“You can have everything in life you want, if you will just help enough other people get what they want.” – Zig Ziglar, author and motivational speaker
Changing habits in your customer base can be difficult. Many are used to heading straight to your support team to resolve issues, or relying on your Customer Success Managers to guide them through their onboarding and adoption journey. But these kinds of high-touch strategies can quickly turn your success organization from a revenue center into a cost center.
The key to driving efficiency, customer satisfaction and reduced support costs lies in strengthening your self-service offering. So how, exactly, do you go about creating a self-service-first culture for your customers? We’ve asked a few thought leaders in B2B customer experience to share their thoughts on how to strengthen the self-service culture among your customers.
Tip #1: Keep It Simple
Not all of your end users are as familiar with your product and platform as you are. Founder and Chief Experience Officer at CXChronicles, Adrian Brady-Cesana, says that, “Modern consumers are self–proclaimed ‘search experts’, who think they can find any answer under the sun in a few clicks. Reports suggest that nearly 40% of customers prefer self-service over human contact, but comically, 55% of customers find self-service portals difficult to use.”
Customers crave the convenience of self-service opportunities, yet struggle to navigate complex systems geared towards the knowledge of the creator rather than the user.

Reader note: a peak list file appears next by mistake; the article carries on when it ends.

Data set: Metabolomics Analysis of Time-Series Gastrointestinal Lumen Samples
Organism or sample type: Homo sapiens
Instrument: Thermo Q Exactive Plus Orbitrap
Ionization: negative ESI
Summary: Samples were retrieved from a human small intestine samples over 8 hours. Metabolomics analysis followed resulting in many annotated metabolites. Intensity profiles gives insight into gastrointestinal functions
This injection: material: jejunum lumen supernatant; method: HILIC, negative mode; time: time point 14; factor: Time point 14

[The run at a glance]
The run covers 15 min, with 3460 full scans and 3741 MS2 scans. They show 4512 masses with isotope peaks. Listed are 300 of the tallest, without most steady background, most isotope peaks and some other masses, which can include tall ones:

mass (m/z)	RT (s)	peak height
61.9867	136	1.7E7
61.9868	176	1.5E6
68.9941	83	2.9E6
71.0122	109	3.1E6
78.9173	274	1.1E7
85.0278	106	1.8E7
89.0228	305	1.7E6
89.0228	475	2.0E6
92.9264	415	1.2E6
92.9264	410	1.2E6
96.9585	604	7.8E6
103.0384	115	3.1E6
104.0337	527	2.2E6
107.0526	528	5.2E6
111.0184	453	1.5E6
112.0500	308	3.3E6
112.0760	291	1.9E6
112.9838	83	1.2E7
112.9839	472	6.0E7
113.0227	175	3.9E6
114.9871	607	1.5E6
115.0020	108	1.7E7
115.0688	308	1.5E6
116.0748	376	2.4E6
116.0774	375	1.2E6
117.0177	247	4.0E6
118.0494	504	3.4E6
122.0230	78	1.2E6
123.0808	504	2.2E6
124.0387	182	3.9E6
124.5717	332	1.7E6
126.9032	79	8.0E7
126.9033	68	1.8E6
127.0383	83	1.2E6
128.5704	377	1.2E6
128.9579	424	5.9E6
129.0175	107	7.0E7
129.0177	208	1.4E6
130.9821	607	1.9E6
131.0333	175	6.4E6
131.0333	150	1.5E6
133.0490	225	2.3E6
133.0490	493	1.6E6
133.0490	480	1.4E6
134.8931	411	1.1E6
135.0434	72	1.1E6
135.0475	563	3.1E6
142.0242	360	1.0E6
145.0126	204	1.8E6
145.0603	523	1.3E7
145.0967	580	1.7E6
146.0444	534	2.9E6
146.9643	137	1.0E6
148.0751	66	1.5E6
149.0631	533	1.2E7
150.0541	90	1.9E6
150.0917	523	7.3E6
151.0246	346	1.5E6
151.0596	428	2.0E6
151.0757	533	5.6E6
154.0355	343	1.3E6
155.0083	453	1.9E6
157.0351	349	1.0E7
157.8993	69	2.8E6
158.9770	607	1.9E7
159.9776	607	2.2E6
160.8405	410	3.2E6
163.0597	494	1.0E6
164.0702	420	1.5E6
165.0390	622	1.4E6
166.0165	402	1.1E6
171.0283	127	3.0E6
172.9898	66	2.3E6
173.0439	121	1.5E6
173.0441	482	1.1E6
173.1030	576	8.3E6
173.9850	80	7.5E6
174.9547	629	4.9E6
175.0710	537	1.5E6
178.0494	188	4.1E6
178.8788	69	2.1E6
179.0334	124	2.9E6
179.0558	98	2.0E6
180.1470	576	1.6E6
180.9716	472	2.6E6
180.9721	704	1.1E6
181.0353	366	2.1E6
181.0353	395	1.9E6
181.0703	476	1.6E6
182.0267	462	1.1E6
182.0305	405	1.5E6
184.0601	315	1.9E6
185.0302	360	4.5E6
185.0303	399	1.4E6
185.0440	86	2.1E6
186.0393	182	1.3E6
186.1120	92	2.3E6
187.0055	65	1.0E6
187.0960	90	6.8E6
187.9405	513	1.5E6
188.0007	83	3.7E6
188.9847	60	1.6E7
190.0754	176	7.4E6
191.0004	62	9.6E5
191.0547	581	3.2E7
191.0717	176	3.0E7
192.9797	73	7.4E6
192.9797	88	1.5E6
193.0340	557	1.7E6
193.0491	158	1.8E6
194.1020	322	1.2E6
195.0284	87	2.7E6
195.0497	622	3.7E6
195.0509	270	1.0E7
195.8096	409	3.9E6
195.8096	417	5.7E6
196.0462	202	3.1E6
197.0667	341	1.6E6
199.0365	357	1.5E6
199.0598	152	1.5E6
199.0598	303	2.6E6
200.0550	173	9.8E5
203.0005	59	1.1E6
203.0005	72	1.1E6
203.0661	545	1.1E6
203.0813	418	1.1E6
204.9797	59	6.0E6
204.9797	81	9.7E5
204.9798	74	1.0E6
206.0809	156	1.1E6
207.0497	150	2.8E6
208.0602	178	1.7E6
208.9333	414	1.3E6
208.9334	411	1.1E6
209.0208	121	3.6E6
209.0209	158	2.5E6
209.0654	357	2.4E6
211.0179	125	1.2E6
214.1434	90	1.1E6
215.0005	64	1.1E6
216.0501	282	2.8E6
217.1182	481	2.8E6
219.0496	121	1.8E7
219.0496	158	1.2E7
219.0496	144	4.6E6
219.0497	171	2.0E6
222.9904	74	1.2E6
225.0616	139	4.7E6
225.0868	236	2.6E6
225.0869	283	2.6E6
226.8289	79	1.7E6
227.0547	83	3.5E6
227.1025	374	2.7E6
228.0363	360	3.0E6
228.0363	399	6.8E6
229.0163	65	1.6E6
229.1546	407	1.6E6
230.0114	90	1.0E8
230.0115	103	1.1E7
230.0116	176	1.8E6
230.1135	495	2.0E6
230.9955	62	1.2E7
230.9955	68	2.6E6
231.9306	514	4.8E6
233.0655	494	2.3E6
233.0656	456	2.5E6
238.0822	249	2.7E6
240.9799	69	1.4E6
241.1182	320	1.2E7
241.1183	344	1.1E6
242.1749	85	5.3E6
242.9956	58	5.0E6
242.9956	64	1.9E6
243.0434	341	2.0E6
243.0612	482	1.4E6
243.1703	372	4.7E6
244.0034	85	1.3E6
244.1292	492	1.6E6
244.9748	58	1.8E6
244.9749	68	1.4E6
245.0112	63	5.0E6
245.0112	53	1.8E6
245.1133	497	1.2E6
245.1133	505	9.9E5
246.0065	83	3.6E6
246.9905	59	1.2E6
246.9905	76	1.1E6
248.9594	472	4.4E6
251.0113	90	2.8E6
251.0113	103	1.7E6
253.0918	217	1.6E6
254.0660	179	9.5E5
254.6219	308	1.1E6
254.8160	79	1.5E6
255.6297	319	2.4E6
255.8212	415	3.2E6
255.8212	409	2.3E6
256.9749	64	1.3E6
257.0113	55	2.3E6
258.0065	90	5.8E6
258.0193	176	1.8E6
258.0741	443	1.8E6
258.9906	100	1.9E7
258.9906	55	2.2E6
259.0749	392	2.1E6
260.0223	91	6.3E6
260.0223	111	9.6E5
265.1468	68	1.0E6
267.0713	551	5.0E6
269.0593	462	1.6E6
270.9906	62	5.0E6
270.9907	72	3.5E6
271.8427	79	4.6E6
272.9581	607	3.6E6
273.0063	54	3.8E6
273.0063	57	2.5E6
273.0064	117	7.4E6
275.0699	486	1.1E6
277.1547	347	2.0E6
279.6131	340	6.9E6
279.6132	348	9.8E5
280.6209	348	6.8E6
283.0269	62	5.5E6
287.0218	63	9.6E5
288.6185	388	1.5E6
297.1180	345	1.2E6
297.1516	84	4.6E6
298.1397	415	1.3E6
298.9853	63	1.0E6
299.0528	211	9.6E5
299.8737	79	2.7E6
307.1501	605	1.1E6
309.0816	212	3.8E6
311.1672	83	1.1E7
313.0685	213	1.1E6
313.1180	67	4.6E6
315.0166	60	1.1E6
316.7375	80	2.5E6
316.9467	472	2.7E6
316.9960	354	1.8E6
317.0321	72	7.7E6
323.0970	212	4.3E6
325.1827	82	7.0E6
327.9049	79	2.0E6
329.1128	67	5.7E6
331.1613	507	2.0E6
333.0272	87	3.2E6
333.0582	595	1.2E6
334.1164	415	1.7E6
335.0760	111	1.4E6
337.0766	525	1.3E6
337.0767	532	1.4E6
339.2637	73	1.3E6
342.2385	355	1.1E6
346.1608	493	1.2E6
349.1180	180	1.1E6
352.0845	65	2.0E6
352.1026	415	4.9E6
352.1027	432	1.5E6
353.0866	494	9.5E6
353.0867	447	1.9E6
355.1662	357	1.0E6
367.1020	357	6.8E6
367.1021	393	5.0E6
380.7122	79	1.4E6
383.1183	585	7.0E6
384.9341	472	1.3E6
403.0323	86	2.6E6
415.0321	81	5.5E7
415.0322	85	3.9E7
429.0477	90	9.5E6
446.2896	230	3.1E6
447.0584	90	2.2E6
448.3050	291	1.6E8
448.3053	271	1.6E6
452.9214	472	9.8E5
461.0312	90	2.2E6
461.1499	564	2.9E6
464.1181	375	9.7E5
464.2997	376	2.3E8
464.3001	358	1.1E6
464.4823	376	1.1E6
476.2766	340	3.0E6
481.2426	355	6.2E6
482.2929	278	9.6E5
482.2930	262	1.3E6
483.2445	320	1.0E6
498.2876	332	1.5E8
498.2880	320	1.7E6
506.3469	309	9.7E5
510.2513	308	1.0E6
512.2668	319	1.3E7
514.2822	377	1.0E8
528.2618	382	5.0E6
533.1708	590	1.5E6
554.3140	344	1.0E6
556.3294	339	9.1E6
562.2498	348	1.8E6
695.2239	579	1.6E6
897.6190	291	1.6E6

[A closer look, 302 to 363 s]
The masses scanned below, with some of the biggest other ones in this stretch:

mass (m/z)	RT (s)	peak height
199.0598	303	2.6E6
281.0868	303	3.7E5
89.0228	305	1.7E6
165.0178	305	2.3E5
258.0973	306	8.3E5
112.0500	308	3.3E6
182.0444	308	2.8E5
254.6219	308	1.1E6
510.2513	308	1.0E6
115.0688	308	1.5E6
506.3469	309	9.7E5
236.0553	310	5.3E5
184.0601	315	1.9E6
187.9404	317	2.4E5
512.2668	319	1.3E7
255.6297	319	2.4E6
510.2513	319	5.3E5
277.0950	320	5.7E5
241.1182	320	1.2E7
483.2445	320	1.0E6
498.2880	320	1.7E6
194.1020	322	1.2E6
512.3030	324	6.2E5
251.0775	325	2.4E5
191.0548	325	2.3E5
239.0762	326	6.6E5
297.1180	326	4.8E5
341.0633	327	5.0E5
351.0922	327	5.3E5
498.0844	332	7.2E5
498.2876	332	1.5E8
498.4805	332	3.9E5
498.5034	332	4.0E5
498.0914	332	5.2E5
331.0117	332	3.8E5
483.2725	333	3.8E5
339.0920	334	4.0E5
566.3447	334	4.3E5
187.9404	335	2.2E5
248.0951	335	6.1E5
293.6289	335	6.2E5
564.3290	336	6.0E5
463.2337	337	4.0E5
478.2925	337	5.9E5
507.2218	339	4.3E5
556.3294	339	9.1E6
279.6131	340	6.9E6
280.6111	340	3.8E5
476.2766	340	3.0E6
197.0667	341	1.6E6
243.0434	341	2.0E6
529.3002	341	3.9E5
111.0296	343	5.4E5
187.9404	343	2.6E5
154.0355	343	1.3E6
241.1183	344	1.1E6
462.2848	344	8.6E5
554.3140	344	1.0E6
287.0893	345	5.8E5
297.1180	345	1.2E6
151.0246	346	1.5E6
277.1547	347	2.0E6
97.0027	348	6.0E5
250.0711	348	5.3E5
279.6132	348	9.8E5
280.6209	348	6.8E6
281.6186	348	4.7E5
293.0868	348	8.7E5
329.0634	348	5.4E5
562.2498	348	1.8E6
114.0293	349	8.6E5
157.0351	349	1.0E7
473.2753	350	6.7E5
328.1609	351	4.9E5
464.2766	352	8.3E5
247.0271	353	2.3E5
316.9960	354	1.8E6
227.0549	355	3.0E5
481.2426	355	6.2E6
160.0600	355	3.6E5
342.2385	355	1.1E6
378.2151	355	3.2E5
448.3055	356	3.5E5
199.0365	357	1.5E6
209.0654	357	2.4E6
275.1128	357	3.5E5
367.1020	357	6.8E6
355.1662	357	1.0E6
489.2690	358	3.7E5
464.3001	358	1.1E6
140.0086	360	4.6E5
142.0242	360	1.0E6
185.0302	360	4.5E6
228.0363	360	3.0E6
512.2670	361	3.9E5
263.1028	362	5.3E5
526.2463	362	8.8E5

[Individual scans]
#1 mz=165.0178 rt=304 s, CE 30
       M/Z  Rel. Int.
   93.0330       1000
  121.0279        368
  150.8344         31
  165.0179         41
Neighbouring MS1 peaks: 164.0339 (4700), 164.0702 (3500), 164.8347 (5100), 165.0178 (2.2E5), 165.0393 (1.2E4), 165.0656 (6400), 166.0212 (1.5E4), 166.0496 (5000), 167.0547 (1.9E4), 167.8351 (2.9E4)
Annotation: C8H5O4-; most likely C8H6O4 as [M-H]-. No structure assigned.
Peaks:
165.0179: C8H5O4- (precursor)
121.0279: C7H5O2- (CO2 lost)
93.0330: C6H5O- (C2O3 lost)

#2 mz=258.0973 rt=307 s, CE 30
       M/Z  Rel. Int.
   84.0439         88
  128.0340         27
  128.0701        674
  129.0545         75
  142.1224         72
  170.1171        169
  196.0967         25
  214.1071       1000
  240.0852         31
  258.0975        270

Tip #2: Create Consistency Across Channels
Where in their journey do customers want to self-serve? “Customers will seek self-service in multiple places, so you need to have self-service opportunities at each entry point,” says Megan Gilhooly, VP of Customer Experience at Zoomin. “Put extra time and energy into finding solutions that ensure they get the same answer no matter which door they come through. Self-service doesn’t have to be a fancy bot that takes months to develop. Customers can self-serve effectively using technical product content your tech docs team already creates. The secret is to know your customers, understand their needs, and serve up content in the right places and in the right way to answer their needs.”
When improving any customer experience, consider different content preferences your end users may have. And don’t forget to harness an often overlooked asset: employees who directly interact with your customers. Brady-Cesana suggests, “Utilize content across written, audio, and visual channels to speak to the end-user. Involve your customer–facing teams – they already have all of the answers on where to start.”
Tip #3: Bring the Experience to the Customer
Make sure self-service opportunities are presented clearly to the customer. When self-service options are difficult for the customer to find and command, the customer naturally won’t be as likely to adopt them. Reflecting on his own experience, Mike Sasaki, VP of Customer Success and Support at Mitek Systems, explains, “When I first started off on creating a self-service experience, I believed that if you build it, they will come. Meaning, if we built a self-service experience, customers would automatically begin using it at a high level. This was simply not true. Not only do you need to build it, but you also need to present it to your customers in an organic way throughout the customer lifecycle.”